Multnomah County officials says they’re aiming to submit a Phase 1 reopening plan to the governor’s office on June 5 and gradually lift the coronavirus stay-home order starting June 12.
If approved, that would allow bars and restaurants, gyms, malls, outdoor recreation, salons, barbershops and other personal services to reopen as long as they can meet sector-specific guidance circulated by the governor’s office. Gathering sizes would still be limited to 25 people.
Oregon’s most populous county is the only one that has yet to apply to reopen and one of only two – along with Washington County – that has yet to be approved. Washington County is hoping to reopen beginning June 1, while Clackamas County was approved to start reopening last Saturday.
The county released its tentative reopening date on the same day the Oregon Health Authority released figures showing a spike in cases that included an outbreak at a business with operations in the tri-county area. County officials said many of the 41 new cases in Multnomah County were connected to that outbreak. They declined to identify the business, saying only that it was a regional outbreak.
Multnomah County meets all the governor’s criteria save one – an adequate number of contact tracers. That’s one the governor has been flexible about with other counties, allowing them to reopen without being able to meet the threshold of 15 contact tracers for every 100,000 in population.
County officials said they have 58 of the 122 contact tracers needed to meet the governor’s threshold and will be comfortable submitting their reopening plan when they have half that team in place.
However, Multnomah County leaders have added additional criteria on top of the governor’s that they still haven’t met, most of which deal with minority and underserved populations that leaders say are being disproportionately impacted by the virus. They include hiring a contact tracing workforce that is reflective of county demographics and is able to work in needed languages. Officials also wants to have sufficient testing sites accessible to underserved communities, which is not the case today.
County Chair Deborah Kafoury said the county wanted to provide a reopening date so people and businesses can begin to prepare, but that it was not pushing to reopen at the earliest possible date. She said the county has been watching the resurgence of cases that has taken place in other states and in other Oregon counties after reopening.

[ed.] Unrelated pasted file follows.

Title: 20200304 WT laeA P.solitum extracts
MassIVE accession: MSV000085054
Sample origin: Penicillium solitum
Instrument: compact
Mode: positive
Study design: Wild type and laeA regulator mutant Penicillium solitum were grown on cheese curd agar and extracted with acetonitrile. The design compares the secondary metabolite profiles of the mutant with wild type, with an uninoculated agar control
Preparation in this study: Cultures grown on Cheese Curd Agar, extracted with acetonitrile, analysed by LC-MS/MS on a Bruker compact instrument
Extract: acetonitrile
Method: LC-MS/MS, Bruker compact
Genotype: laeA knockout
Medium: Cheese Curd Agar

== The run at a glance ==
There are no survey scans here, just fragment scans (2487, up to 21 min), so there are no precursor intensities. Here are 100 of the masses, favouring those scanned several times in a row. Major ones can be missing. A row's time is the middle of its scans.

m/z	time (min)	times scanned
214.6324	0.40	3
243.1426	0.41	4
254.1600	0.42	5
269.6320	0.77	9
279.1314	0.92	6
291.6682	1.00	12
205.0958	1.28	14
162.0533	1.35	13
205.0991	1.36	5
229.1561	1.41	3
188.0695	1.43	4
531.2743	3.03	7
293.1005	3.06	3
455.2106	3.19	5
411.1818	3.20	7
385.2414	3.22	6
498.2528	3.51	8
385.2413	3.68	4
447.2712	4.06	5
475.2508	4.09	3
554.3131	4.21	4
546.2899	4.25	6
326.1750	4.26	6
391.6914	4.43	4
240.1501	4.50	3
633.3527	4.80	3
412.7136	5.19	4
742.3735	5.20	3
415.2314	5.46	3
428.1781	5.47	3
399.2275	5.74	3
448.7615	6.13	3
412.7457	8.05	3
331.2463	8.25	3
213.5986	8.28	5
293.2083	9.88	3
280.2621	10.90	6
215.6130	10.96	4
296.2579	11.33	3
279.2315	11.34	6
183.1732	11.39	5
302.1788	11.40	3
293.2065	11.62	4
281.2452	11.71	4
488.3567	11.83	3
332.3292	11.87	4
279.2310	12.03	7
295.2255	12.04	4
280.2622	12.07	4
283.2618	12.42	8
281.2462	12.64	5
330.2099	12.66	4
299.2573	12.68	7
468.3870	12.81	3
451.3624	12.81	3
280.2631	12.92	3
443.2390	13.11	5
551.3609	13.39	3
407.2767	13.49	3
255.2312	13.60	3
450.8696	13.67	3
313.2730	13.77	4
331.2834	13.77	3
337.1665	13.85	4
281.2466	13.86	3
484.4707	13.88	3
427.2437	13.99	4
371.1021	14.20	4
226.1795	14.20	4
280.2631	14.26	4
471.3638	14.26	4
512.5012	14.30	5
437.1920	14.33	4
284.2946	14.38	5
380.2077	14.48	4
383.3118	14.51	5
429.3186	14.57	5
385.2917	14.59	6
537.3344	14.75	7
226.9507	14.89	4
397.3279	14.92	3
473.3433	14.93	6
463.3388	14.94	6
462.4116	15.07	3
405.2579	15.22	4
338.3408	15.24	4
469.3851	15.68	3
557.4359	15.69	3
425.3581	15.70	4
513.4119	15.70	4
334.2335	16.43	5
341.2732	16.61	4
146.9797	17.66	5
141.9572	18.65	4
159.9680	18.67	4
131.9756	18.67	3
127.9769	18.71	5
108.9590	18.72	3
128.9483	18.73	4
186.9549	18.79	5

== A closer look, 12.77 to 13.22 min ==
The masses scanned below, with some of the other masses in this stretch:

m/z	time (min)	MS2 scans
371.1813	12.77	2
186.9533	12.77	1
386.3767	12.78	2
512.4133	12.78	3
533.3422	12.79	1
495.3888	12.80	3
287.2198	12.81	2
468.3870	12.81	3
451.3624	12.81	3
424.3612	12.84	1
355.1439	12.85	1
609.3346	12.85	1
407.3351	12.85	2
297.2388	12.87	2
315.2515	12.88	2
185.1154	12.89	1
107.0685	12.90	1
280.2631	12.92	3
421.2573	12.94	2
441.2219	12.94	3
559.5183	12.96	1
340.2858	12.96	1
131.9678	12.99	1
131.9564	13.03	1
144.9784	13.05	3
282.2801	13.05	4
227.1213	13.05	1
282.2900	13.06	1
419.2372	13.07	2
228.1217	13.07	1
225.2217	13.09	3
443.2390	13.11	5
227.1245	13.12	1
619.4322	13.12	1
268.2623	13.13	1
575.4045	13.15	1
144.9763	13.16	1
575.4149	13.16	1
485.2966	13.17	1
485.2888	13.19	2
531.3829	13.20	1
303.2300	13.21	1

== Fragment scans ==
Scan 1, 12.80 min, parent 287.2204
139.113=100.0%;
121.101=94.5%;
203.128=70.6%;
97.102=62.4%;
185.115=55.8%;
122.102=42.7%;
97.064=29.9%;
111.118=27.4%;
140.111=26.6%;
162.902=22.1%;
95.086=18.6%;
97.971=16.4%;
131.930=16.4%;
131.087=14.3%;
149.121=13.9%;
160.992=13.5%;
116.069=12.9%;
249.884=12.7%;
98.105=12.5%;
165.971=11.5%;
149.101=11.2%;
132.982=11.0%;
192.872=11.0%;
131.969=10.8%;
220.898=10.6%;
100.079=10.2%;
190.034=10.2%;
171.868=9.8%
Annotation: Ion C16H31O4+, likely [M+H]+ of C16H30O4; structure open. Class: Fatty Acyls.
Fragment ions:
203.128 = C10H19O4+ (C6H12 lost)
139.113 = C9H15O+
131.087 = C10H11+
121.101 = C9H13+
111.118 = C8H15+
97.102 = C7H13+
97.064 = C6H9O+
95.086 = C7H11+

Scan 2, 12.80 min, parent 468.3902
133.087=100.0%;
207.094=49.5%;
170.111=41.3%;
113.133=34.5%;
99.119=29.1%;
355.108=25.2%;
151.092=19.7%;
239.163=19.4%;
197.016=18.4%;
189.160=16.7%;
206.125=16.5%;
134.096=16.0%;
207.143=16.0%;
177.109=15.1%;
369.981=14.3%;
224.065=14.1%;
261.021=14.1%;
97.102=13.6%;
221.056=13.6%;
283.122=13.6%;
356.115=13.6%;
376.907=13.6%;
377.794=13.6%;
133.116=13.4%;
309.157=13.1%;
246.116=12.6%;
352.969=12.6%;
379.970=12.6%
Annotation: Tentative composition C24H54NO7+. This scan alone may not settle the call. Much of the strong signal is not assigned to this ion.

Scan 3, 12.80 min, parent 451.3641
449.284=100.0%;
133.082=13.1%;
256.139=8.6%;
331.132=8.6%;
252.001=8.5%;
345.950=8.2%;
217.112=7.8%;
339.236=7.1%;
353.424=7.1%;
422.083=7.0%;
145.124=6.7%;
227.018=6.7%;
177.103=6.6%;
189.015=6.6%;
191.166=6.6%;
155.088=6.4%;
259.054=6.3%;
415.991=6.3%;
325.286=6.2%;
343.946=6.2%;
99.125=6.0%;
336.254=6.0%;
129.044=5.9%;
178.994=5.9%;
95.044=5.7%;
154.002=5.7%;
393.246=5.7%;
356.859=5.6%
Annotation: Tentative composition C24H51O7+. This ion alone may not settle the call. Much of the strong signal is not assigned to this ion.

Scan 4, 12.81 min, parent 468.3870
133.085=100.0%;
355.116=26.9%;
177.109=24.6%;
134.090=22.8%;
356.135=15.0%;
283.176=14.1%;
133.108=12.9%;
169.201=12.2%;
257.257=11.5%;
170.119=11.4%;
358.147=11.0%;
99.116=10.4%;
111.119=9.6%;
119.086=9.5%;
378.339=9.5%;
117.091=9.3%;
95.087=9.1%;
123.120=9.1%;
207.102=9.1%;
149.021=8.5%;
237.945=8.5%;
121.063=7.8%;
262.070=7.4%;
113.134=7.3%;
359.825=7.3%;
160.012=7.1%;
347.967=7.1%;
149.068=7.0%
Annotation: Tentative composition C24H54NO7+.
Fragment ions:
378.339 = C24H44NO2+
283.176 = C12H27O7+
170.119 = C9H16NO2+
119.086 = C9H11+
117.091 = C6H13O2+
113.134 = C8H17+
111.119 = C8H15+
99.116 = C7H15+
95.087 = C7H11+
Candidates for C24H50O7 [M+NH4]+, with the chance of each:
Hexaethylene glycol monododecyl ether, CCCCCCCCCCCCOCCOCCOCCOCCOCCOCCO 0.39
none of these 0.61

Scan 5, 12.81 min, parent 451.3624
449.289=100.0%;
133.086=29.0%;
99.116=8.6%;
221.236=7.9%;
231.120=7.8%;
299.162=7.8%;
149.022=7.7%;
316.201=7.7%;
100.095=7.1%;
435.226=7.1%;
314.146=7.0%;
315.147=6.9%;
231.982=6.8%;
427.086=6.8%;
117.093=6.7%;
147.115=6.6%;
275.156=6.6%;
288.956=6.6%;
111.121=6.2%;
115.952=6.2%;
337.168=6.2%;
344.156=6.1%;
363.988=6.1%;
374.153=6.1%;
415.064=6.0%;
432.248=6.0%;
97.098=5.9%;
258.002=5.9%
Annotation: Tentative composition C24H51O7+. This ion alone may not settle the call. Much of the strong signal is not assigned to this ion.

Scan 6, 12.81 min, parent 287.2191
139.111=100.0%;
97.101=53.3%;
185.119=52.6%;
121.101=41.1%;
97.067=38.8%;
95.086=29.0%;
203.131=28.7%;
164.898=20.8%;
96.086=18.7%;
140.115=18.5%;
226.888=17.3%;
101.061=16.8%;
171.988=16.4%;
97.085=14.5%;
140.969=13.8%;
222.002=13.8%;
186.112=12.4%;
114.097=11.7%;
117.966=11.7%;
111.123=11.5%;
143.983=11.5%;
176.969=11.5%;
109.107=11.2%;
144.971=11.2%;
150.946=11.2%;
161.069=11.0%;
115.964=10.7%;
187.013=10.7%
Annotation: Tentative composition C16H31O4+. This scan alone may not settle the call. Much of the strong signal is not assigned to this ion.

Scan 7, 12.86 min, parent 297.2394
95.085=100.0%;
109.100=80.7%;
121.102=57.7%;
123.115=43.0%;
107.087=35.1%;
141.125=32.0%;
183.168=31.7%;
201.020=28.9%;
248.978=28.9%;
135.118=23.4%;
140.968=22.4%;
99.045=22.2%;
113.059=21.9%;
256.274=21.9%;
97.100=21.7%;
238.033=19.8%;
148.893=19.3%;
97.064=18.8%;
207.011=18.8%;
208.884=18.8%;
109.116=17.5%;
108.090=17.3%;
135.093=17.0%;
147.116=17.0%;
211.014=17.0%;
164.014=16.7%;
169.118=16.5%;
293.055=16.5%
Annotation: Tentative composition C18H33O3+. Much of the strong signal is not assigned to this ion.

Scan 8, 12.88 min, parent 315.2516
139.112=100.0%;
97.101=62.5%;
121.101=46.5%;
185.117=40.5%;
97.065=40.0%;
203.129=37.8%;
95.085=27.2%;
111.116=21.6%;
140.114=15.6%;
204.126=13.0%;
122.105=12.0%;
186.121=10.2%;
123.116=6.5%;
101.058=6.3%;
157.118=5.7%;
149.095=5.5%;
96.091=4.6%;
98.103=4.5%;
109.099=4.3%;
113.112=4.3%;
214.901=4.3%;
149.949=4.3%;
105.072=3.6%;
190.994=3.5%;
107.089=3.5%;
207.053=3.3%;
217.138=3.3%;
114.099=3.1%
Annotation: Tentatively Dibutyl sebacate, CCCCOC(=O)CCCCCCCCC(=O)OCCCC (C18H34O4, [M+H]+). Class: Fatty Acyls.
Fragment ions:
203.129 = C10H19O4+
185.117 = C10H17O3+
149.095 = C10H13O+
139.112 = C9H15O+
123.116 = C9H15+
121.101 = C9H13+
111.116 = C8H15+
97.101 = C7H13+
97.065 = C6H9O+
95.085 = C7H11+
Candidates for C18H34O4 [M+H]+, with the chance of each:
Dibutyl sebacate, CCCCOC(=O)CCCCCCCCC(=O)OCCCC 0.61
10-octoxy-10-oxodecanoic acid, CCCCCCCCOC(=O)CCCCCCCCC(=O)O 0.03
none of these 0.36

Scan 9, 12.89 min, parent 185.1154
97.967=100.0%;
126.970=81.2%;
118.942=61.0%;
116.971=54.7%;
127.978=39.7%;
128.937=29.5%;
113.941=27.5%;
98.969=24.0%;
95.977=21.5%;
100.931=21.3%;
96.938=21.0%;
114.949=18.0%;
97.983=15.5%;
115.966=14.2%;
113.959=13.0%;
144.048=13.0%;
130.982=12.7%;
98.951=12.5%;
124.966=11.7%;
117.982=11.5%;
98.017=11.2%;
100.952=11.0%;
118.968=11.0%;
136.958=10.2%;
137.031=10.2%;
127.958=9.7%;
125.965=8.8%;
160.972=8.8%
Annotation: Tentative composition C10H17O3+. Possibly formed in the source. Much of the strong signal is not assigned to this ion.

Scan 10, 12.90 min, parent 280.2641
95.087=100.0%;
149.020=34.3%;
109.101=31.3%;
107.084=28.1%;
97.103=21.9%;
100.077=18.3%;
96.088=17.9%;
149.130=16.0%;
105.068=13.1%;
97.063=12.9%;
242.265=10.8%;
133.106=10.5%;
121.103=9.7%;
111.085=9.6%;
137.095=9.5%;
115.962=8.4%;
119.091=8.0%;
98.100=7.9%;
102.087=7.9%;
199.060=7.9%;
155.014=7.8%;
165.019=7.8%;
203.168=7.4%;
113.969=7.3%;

“We don’t want to have that same thing happen here,” she said.
Kafoury said the county was trying to balance the needs of people in the community to return to work with their physical and mental health needs. She said the reopening timeline was being driven by guidance from the public health team and realities on the ground, not political pressure.
“I don’t think we’re going too quickly, but I also don’t think we’re going too slowly,” she said. “We’re walking a fine line.”
Jennifer Vines, the county’s health officer, said Multnomah County was sure to see an increase in cases as it reopened and expanded testing, but that public health officials were more focused on trying to avoid increases in hospitalizations and deaths. Should those statistics significantly worsen before or after the targeted reopening date, she said the county will have to rethink its plans.
Vines said the county will be strongly urging people to wear face masks in public when the county does reopen. The goal is for everyone to feel safe, she said, and face coverings are part of the new social contract to protect others - and ourselves – from infection.
“We’re urging the public to wear face coverings,” she said, though the county will not be taking enforcement actions and is asking individuals to avoid trying to enforce that on their own.
Finances are an ongoing issue for the county, Kafoury said. Public health officials estimate the county, as the largest safety net service provider in the state, will face pandemic response expenses in the range of $75 million to $90 million through the end of 2021. It is currently in talks with the city of Portland and the state to get a larger chunk of the $1.6 billion in federal funding the state has received so far.
“We know we cannot do this alone,” Kafoury said. “I have good indications that folks are supportive, but there’s still a lot to do.”
- Ted Sickinger; [email protected]; 503-221-8505; @tedsickinger
This story was first published by The Oregonian/OregonLive and is posted her through an agreement with more than a dozen news outlets sharing coronavirus-related coverage.